a gay black woman's discovery of her jewish self

We Will Not Hide

Posted on: June 24, 2016

©Erika Davis

©Erika Davis

Last year the United States Supreme Court ruled that love is love. And while Marriage Equality is only one step in a long marathon of rights that LGBTQ people not only need but deserve as citizens of the United States, it was a big step. I remember feeling elated. I cried. I hugged and kissed my wife. I felt like we’d made it.

Of course just because LGBTQ folks can legally get married in the U.S doesn’t mean that everything is, well rainbows, glitter and unicorns. In most states you can still be fired for being LGBTQ or gender non-conforming. Transgender folks are victims of hate crimes leading to extreme harm and even death, especially trans women of color. Gay men are still barred from donating blood, even in times of crisis. And hate is still preached from pastors, rabbis, priests, imams and many a tent revival. We are still killed and murdered simply for being who we are.

In the last two weeks I’ve watched my friends and friends of friends post countless articles, blog posts, news clip, memes and videos about the massacre that rampaged the LGBTQ community in Orlando and around the world. I’ve seen religious groups come out to condemn the violence and the resulting homophobia and Islamophobia that has come out of this. And I’ve watched in gratitude as my candidate, the President of the United States and Democrats  filibustered and staged a sit in, all to demand better gun laws, actually saying the worlds LGBTQ and Hate Crime in relation to Orlando.

Make no mistake. White right-wing (and left-wing) media still want to make this about a Muslim terrorist. Yet, the white guy who shot up a black church wasn’t called as such, but that’s a different blog post. That crazy orange man wants to continue to spew his hateful rhetoric about Muslim people and the Muslim faith and I’ve seen far too many blatant homophobic rant about how the 49 dead and 53 injured deserved their fate because they were gay.

Well, I’m not afraid and I will not hide who I am.

I may not “pass” for a lesbian when people see me in the streets, but that doesn’t mean that I am hiding or will hide who I am. Because if I chose to hide who I am, who I love, how I live my life then the people who hate me for who I am win. Just as I can’t hide my skin color from racist assholes, I will not hide my gay pride from homophobic assholes.

I’m here.

I’m queer.

Get the fuck over it.

I have been called every ugly word under the sun for wearing a gay pride shirt or holding my wife’s hand. Our bars, Centers, homes are are havens and our safe spaces, yet throughout history even those spaces weren’t safe and last Sunday proved to us that they’re still not safe.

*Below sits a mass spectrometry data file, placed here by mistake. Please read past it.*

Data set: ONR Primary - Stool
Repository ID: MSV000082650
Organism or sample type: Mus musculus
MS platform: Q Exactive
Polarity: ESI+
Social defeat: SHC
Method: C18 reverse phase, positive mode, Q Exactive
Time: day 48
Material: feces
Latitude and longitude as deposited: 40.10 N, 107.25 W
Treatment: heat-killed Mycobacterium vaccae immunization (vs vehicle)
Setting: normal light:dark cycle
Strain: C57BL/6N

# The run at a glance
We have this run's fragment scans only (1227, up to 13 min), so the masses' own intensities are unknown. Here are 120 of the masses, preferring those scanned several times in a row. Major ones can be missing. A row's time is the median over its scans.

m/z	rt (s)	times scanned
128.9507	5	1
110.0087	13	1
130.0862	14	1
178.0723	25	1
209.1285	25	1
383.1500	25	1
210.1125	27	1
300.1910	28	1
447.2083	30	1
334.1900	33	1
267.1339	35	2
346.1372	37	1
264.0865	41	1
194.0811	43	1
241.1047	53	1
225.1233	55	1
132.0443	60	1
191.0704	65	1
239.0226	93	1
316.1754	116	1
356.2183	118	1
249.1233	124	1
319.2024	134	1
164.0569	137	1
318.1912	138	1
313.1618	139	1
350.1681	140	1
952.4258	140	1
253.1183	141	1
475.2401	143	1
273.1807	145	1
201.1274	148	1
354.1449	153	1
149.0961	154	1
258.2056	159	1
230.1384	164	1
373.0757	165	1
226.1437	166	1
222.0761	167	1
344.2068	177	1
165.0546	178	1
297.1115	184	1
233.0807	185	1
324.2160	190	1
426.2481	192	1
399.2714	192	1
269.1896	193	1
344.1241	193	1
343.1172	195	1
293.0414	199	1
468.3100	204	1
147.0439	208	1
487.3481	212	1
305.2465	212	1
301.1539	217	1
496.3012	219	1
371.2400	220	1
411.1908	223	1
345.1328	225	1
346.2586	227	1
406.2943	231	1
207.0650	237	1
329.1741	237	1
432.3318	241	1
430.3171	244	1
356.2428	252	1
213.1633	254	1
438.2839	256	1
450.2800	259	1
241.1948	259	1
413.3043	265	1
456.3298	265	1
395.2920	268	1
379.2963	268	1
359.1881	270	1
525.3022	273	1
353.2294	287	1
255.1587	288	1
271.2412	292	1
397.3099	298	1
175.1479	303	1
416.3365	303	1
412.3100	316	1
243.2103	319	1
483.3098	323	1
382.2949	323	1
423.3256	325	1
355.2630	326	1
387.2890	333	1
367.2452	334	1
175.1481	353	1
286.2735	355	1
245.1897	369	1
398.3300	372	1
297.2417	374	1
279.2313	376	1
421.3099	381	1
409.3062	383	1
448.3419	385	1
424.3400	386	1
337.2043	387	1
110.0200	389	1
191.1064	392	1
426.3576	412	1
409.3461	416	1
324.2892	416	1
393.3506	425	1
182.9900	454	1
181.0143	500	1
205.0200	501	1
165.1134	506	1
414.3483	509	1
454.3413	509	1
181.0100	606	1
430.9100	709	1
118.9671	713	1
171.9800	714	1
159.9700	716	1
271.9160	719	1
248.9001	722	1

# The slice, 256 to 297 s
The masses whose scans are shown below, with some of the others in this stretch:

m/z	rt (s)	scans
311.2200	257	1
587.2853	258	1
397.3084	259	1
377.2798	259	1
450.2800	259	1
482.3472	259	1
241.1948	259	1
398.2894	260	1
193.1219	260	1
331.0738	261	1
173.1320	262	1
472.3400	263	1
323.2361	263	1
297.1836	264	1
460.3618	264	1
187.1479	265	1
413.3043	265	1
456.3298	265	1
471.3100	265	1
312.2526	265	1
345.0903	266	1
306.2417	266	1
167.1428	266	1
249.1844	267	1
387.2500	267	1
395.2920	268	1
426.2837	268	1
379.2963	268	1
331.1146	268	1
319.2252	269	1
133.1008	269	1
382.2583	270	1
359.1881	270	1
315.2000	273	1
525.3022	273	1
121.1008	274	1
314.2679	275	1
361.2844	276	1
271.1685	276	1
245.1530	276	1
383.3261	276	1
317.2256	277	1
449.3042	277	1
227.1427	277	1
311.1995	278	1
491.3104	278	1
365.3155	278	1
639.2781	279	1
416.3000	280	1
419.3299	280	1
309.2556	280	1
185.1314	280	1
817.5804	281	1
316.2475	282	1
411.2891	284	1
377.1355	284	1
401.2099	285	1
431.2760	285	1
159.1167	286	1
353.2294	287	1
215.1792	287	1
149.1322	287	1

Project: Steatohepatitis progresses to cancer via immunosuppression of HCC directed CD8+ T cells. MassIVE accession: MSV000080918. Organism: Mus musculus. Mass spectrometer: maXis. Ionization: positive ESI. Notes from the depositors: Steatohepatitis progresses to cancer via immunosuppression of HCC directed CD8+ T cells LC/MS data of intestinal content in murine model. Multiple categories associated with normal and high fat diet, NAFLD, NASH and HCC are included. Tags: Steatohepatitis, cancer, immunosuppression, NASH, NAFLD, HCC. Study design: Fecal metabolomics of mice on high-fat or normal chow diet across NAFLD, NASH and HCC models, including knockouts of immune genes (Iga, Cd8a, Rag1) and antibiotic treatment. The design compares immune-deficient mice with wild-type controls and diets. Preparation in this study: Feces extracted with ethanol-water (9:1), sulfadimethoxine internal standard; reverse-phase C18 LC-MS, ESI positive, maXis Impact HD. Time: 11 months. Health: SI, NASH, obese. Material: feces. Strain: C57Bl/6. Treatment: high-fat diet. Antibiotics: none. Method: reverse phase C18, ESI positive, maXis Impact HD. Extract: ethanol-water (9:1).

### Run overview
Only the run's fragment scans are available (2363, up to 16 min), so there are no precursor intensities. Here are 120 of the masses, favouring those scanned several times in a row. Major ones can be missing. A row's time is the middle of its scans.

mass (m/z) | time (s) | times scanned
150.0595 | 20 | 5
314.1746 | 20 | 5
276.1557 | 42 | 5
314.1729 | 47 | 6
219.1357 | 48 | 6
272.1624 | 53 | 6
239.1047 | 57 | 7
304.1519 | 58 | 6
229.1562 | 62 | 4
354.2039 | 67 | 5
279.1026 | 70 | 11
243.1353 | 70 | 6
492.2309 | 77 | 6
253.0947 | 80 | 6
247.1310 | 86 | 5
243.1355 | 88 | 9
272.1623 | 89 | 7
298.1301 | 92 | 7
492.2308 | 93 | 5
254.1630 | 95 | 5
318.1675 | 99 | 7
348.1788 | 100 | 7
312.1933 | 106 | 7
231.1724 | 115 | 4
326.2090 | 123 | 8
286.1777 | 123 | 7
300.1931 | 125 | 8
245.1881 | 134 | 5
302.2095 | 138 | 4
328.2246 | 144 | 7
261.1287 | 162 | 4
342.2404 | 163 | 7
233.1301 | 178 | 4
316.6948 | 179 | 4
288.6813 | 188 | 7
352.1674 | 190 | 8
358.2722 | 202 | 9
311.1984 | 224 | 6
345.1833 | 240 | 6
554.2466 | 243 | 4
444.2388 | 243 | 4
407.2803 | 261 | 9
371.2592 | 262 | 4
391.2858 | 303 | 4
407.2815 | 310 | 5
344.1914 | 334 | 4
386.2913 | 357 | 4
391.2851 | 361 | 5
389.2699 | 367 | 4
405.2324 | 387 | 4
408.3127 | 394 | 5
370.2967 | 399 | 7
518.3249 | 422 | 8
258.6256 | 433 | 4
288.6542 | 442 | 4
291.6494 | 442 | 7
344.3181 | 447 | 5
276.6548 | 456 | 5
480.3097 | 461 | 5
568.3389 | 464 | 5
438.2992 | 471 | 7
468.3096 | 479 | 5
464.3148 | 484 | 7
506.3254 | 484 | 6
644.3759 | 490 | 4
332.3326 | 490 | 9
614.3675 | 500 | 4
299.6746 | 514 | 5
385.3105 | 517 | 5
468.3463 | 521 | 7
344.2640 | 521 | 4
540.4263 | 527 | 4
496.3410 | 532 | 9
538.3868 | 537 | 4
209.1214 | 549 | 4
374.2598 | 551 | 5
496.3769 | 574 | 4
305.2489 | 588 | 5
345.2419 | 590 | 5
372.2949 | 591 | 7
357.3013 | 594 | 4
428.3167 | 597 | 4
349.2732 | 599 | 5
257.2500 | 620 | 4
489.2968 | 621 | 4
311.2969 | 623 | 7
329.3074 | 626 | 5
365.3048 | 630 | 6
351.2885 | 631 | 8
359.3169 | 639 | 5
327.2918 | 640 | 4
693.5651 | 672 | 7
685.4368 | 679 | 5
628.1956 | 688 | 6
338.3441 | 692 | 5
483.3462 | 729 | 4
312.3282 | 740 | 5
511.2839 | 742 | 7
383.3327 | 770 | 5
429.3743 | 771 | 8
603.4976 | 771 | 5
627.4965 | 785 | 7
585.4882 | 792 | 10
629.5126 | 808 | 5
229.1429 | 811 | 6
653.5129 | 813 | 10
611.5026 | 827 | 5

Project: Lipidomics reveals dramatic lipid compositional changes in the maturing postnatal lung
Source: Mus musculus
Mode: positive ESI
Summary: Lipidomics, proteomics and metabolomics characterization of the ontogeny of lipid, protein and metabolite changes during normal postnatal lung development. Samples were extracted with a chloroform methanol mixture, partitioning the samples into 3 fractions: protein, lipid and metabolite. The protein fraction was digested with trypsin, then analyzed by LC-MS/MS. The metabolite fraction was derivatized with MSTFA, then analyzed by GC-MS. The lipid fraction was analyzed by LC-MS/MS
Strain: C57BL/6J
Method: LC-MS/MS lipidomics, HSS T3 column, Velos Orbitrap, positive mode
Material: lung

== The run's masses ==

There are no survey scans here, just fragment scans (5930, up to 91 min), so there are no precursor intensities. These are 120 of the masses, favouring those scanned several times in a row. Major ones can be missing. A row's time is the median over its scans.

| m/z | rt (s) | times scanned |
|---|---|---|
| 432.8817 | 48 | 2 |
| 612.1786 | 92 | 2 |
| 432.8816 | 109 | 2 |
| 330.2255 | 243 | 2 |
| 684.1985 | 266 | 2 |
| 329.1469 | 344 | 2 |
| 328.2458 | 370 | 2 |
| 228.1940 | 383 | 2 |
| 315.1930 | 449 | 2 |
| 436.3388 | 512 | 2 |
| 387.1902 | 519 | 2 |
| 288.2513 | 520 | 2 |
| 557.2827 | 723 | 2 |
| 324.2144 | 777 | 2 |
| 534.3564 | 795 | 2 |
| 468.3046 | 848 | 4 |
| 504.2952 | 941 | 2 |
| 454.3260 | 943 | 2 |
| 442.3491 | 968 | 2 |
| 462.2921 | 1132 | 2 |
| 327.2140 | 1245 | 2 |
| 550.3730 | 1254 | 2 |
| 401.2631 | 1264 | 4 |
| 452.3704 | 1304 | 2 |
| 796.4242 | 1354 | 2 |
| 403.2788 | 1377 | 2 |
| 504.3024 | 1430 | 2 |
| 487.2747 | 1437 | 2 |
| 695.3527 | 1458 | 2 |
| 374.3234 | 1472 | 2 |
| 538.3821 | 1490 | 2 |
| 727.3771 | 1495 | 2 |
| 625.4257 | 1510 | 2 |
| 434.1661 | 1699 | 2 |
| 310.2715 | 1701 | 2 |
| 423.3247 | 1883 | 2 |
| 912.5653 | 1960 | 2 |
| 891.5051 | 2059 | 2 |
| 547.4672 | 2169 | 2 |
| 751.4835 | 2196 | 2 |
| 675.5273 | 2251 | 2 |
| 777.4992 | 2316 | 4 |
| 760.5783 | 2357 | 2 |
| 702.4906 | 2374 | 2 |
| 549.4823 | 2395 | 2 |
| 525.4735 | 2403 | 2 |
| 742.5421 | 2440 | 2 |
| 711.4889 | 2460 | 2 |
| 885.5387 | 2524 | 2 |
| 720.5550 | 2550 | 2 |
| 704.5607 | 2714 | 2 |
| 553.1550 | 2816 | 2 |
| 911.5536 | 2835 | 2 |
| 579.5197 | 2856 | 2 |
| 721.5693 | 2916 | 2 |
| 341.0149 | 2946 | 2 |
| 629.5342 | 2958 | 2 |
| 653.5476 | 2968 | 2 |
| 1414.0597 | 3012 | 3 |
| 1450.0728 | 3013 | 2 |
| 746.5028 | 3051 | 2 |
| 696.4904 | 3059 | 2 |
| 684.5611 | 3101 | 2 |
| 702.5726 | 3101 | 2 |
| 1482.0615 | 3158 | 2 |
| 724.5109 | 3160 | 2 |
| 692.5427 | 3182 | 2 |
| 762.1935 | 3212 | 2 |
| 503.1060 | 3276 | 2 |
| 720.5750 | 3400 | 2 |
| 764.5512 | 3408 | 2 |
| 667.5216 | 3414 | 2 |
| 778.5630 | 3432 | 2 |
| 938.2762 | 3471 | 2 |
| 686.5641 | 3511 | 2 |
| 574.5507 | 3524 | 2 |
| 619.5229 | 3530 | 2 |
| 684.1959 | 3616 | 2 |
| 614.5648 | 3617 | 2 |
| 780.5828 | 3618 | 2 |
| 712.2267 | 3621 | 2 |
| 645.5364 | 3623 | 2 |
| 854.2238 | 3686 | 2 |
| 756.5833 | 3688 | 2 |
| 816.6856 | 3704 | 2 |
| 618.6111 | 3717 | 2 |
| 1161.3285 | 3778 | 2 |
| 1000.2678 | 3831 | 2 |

And.

We will not hide who we are. We will not be afraid of those who would do us harm. We will not be afraid to live our lives, have families, raise our children.

We are here. We’ve always been here. And we’re not going any where. So fucking get over it.

Happy Pride to the wonderful City of NYC. Where I came out. Where I went to my first gay bar. Where I met the love of my life and fell in love. NYC, the city where I held my wife’s hand during the dyke march. Where I stripped down to my bra and panties when the skies opened up above the Gay Pride March 9 years ago (when my wife and I met). NYC where I rode my bike down 5th Avenue with some Dykes on Bicycles and danced with drag queens. Where I met the most bad ass, awesome, loving supportive group of queers that have held me up when I was weak, that gave me shoulders to cry on, who see (and saw me) for who I really am, who love me fiercely and who I know would walk to the ends of the earth with.

Happy Pride to my new City, Seattle! I hear you put on a pretty good parade and Dyke March. I can’t wait to check it out this weekend!

Happy Pride, ya’ll! and Shabbat Shalom!

 

2 Responses to "We Will Not Hide"

Thank you for continuing to post and share your thoughts with the electronic universe. I enjoy your perspective on life.

On the surface we don’t have much in common, but I feel like we’d be friends in real life, if our worlds intersected. I’m a middle aged, hetro, non-practicing Jew by birth. For reasons I can’t explain or articulate, I’ve started thinking about going back to Shul since I found your blog. You often talk about Judaism with a joy that I’m not used to. In my life my religion was always something I had to do, until I was old enough and choose not to. Hearing you talk about how you made this choice and how much you enjoy the traditions I have always taken for granted has made me think about things in a different way.

I know my comment has nothing to do with this post, and I’m not sure why I’m adding it here… Since Sandy Hook gun violence seems to trigger something in me. I don’t understand why we can’t have rational gun control laws in this country, but that’s another story for another day.

Shabbat Shalom – have a wonderful trip to Israel, I hope you’ll blog about it. Safe travels.

This is the sweetest and most thoughtful comment. Ever.
Thank you.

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